by John Nardizzi

Brawls in professional sports tap easily into old myths and stories about good and evil, offering 45 second morality plays with larger than life characters.  But violent behavior carves out a pound of flesh from both aggressor and victim alike, and often not in any predicable pattern. Consider the following exhibits:

Robert Parish: Assault and Battery on Bill Laimbeer

Robert Parish vs Bill Laimbeer (1987 ECF Game 5)by kevin-garnett123

Every city has a variation on this one: well-mannered player lashes out at reviled bully.  In Boston, amidst memories of winning World Series, Super Bowls and Stanley Cups, there is the more subtle pleasure of revenge being a dish best served cold by the head chef—or make that The Chief.  In 1987, the Boston Celtics rode the talents of their aging Hall of Fame front line, Larry Bird, Robert “the Chief” Parish, and Kevin McHale back into the maw of the Eastern Conference playoffs.  A young and hungry opponent awaited: the Detroit Pistons, led by bruising front court players Rick Mahorn and Bill Laimbeer, whose reputation for cheap shots was spreading.  Detroit sensed the Celtics were ripe for the kill, and the opening games were physical in the extreme.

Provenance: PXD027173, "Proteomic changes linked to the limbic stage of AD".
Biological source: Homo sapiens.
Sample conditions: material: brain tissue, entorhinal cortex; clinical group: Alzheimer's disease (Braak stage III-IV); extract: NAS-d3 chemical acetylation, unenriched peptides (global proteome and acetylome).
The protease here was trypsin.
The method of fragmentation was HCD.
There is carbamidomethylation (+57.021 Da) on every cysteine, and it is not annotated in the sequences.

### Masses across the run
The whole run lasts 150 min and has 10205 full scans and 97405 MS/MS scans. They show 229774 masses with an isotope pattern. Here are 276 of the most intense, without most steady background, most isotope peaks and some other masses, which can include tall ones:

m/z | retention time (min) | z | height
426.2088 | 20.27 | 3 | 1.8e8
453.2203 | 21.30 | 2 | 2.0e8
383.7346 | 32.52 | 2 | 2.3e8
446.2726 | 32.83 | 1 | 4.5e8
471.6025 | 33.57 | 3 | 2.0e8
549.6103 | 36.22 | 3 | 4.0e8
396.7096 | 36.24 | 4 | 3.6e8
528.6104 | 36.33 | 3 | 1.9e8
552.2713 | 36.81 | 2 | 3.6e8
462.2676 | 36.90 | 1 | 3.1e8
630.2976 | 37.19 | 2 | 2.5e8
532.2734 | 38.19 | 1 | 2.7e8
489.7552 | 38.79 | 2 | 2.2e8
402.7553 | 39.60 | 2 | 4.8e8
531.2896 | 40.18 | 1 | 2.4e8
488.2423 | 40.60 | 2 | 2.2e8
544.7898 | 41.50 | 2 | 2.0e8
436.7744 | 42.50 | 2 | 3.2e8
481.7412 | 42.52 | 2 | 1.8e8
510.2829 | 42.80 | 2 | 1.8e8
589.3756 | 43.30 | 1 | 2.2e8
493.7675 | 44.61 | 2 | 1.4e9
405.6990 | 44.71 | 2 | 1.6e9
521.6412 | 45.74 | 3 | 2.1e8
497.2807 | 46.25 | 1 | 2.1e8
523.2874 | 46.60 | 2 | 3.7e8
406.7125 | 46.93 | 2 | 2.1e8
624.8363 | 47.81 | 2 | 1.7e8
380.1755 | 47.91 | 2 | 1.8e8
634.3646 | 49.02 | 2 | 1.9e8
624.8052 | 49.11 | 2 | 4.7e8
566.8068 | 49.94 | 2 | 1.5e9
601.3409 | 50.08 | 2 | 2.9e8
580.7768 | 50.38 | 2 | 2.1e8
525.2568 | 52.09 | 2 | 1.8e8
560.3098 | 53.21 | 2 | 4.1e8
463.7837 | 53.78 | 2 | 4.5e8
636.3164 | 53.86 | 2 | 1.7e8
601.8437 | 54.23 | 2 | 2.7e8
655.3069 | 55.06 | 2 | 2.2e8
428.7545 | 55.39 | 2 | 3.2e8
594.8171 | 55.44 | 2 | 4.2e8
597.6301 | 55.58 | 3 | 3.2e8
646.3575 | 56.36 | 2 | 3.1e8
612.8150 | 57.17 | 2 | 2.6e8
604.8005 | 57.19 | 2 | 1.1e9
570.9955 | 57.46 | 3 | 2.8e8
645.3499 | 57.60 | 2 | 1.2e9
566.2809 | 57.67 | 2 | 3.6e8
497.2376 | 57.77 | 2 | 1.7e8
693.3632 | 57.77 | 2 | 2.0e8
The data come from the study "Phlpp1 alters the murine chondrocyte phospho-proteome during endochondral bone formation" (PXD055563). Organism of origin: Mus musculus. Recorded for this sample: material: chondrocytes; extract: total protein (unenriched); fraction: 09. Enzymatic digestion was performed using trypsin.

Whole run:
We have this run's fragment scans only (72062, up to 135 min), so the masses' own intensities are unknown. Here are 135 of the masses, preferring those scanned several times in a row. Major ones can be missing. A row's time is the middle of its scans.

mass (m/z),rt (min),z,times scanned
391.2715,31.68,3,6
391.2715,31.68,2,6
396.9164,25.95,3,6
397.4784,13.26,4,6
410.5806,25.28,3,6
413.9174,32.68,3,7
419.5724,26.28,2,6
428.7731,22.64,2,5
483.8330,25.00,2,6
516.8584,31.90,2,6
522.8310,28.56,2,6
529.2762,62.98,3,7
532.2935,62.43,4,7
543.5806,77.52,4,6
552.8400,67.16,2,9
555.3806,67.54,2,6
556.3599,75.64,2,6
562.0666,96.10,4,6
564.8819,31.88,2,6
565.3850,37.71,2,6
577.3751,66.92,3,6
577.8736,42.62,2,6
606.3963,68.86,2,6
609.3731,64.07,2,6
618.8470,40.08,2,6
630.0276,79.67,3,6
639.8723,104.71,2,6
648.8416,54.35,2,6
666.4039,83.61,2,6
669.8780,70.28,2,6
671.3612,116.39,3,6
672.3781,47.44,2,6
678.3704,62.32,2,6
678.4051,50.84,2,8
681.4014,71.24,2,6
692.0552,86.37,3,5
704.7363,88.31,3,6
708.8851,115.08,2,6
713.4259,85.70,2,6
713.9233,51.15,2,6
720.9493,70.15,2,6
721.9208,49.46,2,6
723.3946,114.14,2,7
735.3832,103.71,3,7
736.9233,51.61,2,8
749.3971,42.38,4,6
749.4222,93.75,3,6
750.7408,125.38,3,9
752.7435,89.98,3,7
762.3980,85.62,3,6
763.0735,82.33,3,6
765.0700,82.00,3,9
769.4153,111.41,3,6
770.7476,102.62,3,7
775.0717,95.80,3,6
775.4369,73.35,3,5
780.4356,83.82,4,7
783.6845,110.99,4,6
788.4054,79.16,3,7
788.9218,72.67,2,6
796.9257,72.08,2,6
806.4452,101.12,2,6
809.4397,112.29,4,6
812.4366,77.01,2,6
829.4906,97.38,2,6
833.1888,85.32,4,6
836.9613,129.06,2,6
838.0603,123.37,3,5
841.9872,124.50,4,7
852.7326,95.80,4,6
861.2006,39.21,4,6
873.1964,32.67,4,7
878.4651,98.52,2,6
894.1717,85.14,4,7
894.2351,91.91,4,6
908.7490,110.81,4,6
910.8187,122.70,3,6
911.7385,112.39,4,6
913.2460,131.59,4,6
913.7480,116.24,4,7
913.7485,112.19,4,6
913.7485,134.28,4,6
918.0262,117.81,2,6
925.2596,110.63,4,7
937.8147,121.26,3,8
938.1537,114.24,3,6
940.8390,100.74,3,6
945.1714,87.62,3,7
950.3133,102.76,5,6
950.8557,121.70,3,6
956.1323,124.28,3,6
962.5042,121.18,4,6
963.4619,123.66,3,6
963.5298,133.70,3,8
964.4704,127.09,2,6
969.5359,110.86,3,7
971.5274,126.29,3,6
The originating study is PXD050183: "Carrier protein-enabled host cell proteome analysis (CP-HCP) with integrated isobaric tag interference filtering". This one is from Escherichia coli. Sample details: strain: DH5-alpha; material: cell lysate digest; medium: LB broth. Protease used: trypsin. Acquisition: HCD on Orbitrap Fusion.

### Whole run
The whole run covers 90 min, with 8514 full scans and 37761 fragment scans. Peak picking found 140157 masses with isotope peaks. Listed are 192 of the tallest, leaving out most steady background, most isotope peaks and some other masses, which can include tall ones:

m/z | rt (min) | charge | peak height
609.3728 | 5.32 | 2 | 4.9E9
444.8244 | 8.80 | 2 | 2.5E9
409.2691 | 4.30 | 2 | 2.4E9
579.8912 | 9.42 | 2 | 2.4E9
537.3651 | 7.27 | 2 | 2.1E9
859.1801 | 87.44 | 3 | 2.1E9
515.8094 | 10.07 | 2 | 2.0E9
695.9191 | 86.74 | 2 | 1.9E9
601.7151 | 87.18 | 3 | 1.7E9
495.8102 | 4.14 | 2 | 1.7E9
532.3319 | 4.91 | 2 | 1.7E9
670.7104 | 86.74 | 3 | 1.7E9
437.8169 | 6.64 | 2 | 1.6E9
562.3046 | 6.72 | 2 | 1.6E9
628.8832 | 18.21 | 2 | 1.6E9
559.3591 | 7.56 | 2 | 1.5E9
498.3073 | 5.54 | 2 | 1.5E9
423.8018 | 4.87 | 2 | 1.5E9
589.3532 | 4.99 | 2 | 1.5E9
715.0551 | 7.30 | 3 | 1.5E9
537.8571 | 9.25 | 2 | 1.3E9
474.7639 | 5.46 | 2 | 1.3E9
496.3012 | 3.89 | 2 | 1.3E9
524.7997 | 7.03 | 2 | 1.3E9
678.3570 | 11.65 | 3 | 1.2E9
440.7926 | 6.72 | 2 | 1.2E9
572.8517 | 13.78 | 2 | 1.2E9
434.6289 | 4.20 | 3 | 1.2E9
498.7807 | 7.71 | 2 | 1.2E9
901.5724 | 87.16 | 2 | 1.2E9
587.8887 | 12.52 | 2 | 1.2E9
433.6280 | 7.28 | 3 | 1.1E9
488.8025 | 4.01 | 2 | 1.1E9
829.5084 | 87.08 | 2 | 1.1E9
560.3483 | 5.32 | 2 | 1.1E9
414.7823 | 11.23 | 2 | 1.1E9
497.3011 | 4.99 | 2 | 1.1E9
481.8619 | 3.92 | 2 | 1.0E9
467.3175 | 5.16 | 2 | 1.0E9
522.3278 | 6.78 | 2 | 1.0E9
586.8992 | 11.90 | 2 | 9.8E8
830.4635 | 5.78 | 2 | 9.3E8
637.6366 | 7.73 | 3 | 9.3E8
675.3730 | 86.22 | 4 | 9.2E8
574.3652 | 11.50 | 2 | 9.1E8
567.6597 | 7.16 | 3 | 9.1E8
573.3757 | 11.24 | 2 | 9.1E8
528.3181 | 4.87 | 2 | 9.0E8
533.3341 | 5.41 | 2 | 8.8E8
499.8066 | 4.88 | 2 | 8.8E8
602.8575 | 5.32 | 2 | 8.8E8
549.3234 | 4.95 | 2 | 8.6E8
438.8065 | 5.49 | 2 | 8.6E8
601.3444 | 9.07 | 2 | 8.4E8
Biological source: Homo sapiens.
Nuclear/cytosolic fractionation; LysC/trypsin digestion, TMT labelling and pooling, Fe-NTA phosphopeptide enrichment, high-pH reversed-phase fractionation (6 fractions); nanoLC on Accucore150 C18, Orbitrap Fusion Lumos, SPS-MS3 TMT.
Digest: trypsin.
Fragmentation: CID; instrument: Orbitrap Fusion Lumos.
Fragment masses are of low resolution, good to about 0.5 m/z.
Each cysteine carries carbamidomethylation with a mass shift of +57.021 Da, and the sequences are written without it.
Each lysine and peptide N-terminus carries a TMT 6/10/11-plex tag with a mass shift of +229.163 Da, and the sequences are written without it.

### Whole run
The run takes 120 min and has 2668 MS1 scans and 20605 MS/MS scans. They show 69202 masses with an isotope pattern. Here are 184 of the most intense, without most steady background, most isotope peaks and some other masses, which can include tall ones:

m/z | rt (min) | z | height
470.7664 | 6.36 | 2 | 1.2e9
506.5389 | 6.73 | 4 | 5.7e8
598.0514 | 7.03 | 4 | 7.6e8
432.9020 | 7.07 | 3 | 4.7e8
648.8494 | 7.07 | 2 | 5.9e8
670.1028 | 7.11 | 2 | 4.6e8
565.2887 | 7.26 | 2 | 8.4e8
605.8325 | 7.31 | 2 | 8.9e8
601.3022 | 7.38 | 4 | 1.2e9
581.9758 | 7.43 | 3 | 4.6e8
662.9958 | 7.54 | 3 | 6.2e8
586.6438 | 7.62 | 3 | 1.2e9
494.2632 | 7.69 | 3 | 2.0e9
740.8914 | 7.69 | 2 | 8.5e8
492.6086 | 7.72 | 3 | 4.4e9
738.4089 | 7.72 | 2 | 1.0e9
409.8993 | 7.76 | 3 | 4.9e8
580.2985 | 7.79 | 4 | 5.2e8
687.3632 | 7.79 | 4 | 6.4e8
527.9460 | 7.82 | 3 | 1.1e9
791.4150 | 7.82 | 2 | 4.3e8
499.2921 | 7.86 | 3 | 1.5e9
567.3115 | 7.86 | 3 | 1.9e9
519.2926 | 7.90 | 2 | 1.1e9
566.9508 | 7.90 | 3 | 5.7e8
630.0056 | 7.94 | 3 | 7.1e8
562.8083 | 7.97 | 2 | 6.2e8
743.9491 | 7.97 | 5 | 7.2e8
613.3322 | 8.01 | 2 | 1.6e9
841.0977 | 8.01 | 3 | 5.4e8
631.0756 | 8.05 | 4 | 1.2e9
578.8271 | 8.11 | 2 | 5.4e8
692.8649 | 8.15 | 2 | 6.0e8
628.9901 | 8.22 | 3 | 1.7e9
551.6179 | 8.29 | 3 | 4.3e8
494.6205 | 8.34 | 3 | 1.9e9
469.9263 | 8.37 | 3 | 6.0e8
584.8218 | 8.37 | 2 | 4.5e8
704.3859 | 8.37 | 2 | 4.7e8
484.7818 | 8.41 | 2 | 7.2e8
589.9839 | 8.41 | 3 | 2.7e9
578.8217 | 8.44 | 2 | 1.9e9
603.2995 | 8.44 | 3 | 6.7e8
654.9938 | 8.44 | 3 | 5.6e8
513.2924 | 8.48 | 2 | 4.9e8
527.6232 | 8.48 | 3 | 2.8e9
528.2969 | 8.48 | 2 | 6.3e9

Robert Parish was a Hall of Fame center not known for any extracurricular physical or verbal jousting (in fact he preferred to sip sock2red wine and smoke a little weed, which earned him a small criminal fine when several ounces mysteriously appeared in his mailbox).  In Game 5 of the Celtics-Pistons series, Laimbeer was introducing his elbows to various Celtic faces. When it came time for Parish to eat a Laimbeer elbow, he entered the red mist and snapped.  The Chief unleashed a double tomahawk chop down — from behind — on the face of Laimbeer, thrashing the Piston’s hardman to the floor where he cowered in fetal position with forearms across his face.  After a moment of stunned silence, the Boston Garden broke out in a joyous uproar…  Legally speaking, the attack would have been an easy charge of assault and battery.  But to endless delight for any die-heard Celtics fan, the legendary Boston Garden home advantage came into play: as Laimbeer arose picking flesh out of his teeth, Parish, incredibly, was not even assessed a foul on the play.  The Celtics won the series ( Parish disqualified post facto by the league for game 6), and the Pistons championship dream was deferred for a year.